Know that all tasks have cost and time implications. Thus, project scope metrics that help you focus on core project tasks help keep your project within budget and schedule.
What are the benefits of measuring performance metrics?
You should track performance metrics because doing so delivers many advantages to your business. Tracking performance metrics provides valuable information you can use to grow your business and boost profits.
Specific benefits of measuring performance metrics are:
Helps you specify your goals and expectations
Creating a system to measure/ track performance requires defining your goals, objectives, and expectations. Thus, the need to track performance metrics gives your company measurable objectives to pursue.
Helps you put strategies in place to meet objectives
You need to define specific actions you will perform to achieve your goals before talking about measuring performance while performing the action.
So, measuring performance metrics helps you put strategies in place for meeting objectives.
Provides you with valuable information to grow your business
The core benefit of measuring performance metrics is providing valuable information about a business.
When you examine data points representing actual performance, you can gauge progress toward achieving goals.
Depending on what the data reveal, you can optimize efforts or make adjustments to processes toward achieving your goals.
Thus, you can use insights from performance measures to grow your business.
Takeaway: Measure performance metrics like a PRO using Kippy
Measuring performance metrics is critical to business success because it helps you determine how you are progressing toward achieving your objectives.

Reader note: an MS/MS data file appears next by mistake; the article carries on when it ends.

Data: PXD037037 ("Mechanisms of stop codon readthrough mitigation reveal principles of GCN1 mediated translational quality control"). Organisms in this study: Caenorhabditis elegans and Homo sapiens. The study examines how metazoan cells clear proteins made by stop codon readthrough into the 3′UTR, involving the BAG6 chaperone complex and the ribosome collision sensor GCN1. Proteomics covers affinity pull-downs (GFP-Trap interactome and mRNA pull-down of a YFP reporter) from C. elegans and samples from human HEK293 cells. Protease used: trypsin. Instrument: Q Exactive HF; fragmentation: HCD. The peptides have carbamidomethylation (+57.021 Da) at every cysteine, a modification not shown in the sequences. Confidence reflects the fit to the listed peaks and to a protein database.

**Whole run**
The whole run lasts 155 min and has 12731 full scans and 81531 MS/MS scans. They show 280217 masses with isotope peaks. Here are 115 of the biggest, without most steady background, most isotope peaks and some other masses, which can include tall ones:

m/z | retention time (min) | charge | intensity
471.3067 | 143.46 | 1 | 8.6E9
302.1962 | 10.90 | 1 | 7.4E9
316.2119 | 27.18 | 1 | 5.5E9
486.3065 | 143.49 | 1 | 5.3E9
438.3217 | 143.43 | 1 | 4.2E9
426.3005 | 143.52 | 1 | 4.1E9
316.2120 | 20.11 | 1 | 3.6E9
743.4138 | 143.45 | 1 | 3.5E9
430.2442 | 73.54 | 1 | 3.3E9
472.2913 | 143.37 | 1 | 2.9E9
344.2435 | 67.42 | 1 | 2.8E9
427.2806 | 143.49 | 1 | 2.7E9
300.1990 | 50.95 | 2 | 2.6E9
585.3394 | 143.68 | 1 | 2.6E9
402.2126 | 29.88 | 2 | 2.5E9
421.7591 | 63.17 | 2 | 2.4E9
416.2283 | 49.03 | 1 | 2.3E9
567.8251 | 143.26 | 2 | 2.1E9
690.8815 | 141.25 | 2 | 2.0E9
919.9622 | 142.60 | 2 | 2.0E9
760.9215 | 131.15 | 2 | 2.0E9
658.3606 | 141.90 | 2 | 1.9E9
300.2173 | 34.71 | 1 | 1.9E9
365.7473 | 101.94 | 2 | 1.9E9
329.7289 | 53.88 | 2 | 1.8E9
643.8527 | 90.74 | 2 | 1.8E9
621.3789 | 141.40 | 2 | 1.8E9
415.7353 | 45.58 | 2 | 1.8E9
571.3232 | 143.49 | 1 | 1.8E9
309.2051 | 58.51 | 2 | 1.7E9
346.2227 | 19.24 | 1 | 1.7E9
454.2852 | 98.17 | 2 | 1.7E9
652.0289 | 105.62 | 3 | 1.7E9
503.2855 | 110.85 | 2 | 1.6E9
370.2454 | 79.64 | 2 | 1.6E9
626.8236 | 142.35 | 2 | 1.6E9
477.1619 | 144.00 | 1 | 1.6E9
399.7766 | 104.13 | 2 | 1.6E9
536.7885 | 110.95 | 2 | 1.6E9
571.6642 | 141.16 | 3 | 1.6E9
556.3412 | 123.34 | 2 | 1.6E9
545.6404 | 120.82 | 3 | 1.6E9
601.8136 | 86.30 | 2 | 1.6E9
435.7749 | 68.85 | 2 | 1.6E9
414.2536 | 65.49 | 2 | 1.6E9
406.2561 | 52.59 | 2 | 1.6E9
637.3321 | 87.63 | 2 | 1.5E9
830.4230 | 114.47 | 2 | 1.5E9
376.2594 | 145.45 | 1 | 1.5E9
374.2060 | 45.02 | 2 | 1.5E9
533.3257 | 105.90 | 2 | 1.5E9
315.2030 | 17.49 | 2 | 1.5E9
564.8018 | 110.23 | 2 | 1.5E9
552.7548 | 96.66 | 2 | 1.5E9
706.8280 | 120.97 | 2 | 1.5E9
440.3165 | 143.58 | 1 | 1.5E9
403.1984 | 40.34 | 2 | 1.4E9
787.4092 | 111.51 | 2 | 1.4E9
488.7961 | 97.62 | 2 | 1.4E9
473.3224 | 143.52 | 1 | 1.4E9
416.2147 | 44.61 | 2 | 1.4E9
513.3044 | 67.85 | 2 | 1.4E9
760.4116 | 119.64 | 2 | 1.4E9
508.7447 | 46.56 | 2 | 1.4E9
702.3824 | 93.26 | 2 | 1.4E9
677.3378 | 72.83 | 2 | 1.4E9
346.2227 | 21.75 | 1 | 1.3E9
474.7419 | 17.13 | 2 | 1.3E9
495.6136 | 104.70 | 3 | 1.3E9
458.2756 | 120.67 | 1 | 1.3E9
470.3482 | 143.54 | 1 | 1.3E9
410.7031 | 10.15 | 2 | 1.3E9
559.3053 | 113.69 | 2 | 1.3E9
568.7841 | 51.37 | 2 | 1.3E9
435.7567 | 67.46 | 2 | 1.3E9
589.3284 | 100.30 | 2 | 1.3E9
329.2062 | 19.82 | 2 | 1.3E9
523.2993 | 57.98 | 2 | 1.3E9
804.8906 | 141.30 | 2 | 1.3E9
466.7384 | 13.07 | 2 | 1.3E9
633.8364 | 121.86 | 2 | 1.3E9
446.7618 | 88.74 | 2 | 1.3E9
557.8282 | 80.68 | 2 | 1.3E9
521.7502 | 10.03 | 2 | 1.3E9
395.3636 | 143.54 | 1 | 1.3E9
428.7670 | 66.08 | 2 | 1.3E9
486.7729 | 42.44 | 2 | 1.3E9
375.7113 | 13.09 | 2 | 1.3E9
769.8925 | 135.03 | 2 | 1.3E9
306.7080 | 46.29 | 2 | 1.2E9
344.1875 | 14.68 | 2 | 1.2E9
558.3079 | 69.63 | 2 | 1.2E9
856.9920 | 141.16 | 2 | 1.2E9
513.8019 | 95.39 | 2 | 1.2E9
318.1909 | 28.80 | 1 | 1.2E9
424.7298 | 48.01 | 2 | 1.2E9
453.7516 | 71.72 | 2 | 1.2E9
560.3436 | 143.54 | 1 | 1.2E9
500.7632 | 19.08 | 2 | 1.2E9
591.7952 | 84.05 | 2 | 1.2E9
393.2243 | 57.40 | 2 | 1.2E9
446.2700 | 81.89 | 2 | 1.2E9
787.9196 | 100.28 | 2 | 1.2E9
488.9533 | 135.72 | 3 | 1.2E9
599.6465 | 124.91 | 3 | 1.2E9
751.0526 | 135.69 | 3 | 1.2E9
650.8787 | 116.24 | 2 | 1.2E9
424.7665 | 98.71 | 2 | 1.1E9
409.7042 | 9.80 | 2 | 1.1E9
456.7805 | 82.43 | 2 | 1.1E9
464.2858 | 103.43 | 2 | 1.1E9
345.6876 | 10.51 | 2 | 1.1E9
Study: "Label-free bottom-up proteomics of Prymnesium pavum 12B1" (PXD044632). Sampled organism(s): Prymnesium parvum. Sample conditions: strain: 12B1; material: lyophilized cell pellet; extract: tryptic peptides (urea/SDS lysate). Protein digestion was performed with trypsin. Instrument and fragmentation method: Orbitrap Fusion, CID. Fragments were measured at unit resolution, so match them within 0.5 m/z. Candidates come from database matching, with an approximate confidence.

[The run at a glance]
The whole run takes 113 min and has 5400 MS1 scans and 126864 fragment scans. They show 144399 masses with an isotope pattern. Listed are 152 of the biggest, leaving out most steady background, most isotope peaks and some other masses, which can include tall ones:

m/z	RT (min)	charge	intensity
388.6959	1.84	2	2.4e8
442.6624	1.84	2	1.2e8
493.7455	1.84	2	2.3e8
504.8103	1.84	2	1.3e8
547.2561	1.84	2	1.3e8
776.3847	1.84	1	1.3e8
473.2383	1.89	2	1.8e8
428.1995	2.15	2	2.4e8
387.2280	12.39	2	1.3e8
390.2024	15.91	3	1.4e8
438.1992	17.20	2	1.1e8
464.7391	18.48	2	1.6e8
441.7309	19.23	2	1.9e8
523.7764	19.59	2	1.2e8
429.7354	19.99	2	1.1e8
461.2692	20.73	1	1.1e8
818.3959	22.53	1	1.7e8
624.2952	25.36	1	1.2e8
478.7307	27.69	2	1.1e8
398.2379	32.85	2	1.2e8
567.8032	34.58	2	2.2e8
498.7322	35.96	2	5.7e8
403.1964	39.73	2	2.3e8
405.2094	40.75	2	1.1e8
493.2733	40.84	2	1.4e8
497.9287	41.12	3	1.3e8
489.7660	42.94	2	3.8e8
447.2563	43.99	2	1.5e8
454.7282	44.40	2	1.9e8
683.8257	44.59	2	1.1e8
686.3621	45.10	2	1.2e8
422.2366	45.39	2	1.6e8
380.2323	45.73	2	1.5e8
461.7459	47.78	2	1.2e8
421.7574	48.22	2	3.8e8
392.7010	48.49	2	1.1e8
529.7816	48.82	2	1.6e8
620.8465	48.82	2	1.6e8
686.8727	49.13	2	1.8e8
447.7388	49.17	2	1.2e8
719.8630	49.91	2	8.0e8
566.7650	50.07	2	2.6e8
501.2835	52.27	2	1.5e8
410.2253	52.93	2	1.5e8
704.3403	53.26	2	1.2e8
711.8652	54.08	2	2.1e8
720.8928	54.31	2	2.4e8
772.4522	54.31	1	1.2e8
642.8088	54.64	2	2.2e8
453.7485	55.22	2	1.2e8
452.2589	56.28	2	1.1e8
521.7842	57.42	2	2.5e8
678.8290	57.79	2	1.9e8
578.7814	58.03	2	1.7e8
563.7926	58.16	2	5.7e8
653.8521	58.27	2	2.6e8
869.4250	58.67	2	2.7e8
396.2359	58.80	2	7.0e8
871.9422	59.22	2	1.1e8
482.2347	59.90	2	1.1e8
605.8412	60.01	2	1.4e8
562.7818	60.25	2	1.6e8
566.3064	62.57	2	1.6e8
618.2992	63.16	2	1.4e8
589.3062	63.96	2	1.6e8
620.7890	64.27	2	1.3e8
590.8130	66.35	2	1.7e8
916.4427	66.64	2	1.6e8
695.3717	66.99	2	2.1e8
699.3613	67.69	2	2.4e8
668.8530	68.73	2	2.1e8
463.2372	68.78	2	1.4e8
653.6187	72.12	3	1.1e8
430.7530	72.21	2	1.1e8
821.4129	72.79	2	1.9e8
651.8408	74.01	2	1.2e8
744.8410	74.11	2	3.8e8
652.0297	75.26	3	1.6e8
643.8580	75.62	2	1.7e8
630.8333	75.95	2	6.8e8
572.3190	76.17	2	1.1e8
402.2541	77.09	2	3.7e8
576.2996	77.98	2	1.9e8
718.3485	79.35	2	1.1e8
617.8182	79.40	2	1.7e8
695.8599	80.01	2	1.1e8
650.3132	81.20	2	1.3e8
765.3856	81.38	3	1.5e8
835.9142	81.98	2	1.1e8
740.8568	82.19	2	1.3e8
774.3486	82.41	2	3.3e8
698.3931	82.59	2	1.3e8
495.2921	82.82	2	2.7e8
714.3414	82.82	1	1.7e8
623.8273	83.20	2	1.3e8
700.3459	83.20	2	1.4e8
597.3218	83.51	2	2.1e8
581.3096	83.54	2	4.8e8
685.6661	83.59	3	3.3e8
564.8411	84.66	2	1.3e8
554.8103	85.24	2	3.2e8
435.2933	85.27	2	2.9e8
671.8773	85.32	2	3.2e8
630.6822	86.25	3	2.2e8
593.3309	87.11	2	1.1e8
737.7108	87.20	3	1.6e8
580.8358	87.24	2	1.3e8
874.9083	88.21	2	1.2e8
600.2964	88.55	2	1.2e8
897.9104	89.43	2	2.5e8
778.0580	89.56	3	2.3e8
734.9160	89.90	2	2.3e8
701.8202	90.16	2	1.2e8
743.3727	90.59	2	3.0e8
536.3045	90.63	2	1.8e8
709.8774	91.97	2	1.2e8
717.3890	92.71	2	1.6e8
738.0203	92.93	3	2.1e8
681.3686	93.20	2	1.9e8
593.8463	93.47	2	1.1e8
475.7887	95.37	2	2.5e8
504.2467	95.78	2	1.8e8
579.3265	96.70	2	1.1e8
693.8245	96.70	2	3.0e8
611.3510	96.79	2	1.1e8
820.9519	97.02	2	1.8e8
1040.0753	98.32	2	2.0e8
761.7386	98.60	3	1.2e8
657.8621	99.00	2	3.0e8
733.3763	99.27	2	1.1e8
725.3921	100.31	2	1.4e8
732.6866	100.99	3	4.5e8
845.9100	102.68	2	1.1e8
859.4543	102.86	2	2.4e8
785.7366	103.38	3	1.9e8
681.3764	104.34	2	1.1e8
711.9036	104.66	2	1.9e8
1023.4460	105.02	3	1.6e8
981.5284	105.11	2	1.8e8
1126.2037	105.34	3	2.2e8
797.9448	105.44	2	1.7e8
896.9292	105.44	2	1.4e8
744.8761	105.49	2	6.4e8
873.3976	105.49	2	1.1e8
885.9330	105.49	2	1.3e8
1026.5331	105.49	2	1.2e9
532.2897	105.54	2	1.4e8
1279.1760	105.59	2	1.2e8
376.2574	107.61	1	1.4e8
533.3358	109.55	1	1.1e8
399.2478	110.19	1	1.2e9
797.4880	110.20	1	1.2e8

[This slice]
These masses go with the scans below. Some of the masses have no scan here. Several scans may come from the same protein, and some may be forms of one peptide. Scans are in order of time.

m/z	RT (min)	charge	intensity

You can use performance metrics to measure different aspects of your business, such as sales, employee productivity, project management, and overall business processes.
Whatever aspect of your business you want to stay on top of, the five steps mentioned above will help you measure performance metrics like a pro.
Strategy management and KPI tracking solutions help streamline the process of measuring performance metrics. Interestingly, Kippy is the go-to strategy management and KPI tracking solution.
With Kippy, you’ll not spend hundreds of hours or thousands of dollars to find KPIs for your objectives. You’ll also not worry about choosing the wrong KPIs.
Kippy provides a single source of truth for generating accurate KPIs, aligning every person in your organization with strategic goals, tracking performance metrics, and appraising employee performance.
Want to take the stress out of managing your strategy, objectives, and KPIs? Book a demo today and see how Kippy can help.